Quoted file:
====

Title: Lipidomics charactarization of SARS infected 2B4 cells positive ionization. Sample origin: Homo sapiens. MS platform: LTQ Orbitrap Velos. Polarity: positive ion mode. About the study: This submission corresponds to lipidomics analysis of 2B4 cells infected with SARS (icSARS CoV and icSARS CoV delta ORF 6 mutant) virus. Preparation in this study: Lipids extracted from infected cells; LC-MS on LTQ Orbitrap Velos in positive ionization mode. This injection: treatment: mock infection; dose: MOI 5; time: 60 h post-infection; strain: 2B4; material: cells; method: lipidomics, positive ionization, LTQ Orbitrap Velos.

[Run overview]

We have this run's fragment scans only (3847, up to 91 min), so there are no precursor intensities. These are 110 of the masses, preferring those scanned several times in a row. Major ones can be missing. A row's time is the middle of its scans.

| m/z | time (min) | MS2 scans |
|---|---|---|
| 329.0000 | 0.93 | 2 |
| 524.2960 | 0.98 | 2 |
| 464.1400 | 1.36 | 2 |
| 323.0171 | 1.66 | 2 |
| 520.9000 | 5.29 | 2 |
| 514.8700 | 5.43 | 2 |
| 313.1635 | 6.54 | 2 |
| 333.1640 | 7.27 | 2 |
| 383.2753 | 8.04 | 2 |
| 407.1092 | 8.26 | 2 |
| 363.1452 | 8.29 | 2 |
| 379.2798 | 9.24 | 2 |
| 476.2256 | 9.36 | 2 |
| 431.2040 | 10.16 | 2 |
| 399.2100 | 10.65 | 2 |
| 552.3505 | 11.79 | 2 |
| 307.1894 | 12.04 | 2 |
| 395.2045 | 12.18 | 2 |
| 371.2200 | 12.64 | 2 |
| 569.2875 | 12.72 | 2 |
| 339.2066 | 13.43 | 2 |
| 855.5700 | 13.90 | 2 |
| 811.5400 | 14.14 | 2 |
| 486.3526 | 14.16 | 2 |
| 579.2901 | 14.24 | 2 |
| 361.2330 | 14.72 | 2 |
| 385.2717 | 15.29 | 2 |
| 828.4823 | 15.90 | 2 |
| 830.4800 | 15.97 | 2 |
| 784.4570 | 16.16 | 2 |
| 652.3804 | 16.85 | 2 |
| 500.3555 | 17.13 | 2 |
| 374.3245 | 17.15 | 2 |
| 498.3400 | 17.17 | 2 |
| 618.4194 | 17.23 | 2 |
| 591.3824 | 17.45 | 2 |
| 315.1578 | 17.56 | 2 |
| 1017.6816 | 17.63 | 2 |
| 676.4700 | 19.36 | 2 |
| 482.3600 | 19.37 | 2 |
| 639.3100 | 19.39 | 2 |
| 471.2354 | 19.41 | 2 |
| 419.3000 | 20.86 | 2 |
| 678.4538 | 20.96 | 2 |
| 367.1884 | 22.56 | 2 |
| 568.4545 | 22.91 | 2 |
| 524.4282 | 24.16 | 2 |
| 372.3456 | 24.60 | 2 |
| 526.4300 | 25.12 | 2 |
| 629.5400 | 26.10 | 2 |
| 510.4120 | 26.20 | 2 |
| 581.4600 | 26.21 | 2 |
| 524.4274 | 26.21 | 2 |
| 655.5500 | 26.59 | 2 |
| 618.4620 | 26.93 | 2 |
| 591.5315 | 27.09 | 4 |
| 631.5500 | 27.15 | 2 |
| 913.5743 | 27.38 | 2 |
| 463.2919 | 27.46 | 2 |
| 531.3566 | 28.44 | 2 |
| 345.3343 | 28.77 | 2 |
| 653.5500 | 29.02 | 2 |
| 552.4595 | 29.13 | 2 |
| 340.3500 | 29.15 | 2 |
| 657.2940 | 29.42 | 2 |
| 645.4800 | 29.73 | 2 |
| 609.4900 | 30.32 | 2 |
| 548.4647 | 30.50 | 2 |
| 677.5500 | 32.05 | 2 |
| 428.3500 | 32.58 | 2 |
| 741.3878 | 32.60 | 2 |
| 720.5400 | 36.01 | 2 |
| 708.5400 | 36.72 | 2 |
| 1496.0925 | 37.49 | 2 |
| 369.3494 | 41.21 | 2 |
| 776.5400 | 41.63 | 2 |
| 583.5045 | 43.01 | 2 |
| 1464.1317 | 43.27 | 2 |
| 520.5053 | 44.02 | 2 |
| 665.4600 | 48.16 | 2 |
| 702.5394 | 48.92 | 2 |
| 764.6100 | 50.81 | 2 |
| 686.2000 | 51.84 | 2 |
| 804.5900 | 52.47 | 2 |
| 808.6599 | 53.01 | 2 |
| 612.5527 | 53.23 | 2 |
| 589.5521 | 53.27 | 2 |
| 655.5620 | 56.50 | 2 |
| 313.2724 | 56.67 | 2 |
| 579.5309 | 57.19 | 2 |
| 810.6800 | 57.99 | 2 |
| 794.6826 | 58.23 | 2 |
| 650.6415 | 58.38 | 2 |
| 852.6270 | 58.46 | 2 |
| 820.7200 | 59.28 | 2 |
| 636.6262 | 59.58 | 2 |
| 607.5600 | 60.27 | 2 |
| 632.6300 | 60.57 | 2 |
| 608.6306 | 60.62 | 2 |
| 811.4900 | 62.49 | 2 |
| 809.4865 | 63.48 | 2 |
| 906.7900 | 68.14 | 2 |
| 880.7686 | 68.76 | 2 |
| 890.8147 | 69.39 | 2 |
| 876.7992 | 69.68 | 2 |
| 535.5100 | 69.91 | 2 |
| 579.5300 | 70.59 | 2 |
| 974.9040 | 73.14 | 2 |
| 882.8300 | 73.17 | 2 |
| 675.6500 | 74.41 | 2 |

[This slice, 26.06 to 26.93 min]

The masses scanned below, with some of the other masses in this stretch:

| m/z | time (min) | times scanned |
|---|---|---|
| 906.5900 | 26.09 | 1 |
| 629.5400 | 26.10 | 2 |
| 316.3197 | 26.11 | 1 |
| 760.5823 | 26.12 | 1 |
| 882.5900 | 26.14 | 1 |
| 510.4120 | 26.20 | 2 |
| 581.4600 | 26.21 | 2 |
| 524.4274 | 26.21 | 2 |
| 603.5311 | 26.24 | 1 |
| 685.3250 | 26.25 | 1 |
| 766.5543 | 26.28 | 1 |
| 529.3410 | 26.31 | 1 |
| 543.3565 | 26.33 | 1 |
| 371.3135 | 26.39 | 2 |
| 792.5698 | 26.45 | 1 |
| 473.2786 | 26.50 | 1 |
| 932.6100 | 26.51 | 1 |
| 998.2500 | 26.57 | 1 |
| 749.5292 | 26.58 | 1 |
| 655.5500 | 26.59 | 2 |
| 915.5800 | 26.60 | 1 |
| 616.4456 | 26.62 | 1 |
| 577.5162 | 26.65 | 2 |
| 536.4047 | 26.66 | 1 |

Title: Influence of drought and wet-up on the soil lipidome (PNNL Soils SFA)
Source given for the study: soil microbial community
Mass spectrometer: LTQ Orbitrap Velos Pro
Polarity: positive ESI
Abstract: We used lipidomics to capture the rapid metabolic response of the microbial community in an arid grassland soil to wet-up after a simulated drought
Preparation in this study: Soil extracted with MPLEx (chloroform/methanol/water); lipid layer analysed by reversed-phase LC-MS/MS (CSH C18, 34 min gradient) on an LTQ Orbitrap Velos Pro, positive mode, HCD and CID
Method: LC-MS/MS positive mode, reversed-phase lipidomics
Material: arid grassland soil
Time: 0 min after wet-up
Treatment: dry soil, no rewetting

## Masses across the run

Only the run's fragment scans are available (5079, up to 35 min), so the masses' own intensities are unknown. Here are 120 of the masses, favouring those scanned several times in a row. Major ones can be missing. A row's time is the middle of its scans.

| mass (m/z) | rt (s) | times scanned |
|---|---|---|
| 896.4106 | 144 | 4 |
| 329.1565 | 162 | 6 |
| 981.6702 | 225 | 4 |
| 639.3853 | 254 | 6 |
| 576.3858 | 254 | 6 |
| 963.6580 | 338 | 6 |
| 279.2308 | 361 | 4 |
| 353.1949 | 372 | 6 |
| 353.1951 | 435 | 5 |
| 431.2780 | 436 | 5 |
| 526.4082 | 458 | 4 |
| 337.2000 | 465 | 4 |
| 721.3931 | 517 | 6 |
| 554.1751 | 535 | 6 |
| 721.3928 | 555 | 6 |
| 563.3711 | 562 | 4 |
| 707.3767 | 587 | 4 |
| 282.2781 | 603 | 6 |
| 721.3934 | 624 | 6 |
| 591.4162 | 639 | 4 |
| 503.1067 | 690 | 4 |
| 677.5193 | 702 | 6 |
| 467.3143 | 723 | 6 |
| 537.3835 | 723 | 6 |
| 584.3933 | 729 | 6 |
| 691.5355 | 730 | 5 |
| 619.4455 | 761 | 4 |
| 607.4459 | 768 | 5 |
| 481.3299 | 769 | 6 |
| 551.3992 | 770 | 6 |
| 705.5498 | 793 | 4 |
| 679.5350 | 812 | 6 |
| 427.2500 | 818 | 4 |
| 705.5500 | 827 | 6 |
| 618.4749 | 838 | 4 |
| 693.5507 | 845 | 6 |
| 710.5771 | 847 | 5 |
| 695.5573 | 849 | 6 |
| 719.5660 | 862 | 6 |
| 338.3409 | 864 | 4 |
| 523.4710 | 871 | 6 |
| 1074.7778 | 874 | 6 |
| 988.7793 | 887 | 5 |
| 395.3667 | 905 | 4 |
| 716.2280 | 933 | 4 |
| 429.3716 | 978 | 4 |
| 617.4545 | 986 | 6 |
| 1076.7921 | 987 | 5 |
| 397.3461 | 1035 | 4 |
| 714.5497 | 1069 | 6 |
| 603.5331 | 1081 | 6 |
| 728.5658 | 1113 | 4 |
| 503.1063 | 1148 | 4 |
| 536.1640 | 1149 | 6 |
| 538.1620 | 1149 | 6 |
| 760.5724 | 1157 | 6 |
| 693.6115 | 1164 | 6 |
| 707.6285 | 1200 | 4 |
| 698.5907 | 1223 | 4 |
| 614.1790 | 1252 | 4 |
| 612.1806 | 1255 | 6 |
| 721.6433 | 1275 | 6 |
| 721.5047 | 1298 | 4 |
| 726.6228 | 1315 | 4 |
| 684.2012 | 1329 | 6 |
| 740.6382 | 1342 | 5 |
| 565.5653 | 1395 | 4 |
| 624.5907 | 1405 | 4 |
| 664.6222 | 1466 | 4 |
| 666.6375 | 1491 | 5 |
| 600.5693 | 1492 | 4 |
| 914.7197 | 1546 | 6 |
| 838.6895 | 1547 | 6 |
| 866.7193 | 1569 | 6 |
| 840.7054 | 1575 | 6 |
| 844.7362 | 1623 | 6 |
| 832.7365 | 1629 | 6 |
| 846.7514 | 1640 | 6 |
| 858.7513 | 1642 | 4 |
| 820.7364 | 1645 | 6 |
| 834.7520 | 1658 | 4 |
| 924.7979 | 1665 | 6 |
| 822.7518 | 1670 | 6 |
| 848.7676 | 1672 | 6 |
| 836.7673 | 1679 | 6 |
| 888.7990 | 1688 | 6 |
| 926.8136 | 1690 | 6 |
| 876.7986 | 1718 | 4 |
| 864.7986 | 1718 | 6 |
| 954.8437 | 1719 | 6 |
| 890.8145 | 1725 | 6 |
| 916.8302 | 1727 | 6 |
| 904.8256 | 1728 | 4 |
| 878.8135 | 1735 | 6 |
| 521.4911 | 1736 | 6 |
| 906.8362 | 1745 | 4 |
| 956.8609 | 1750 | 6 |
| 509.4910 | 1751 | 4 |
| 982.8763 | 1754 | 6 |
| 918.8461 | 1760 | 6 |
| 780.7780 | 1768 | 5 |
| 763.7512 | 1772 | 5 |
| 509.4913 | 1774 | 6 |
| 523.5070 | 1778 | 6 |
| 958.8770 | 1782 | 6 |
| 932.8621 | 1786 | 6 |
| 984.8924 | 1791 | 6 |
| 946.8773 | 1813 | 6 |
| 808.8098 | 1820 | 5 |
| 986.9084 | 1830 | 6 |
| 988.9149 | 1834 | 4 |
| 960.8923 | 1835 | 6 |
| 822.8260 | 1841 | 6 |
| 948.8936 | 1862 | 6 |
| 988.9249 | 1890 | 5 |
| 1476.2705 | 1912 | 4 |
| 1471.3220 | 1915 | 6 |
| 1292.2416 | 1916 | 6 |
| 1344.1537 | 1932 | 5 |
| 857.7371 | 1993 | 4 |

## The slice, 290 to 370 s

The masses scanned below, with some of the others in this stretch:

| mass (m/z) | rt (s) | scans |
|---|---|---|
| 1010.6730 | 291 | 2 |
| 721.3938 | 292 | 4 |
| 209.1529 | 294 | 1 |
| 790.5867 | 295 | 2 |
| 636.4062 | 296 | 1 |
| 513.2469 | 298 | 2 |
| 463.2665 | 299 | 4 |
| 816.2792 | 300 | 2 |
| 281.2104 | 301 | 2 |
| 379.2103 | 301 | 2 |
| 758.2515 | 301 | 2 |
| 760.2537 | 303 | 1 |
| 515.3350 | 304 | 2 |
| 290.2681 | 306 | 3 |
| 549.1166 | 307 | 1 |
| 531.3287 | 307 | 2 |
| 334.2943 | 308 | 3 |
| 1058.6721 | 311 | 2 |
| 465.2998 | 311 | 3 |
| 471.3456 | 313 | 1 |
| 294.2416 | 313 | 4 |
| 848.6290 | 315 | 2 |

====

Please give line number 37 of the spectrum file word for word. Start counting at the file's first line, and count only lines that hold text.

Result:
| 500.3555 | 17.13 | 2 |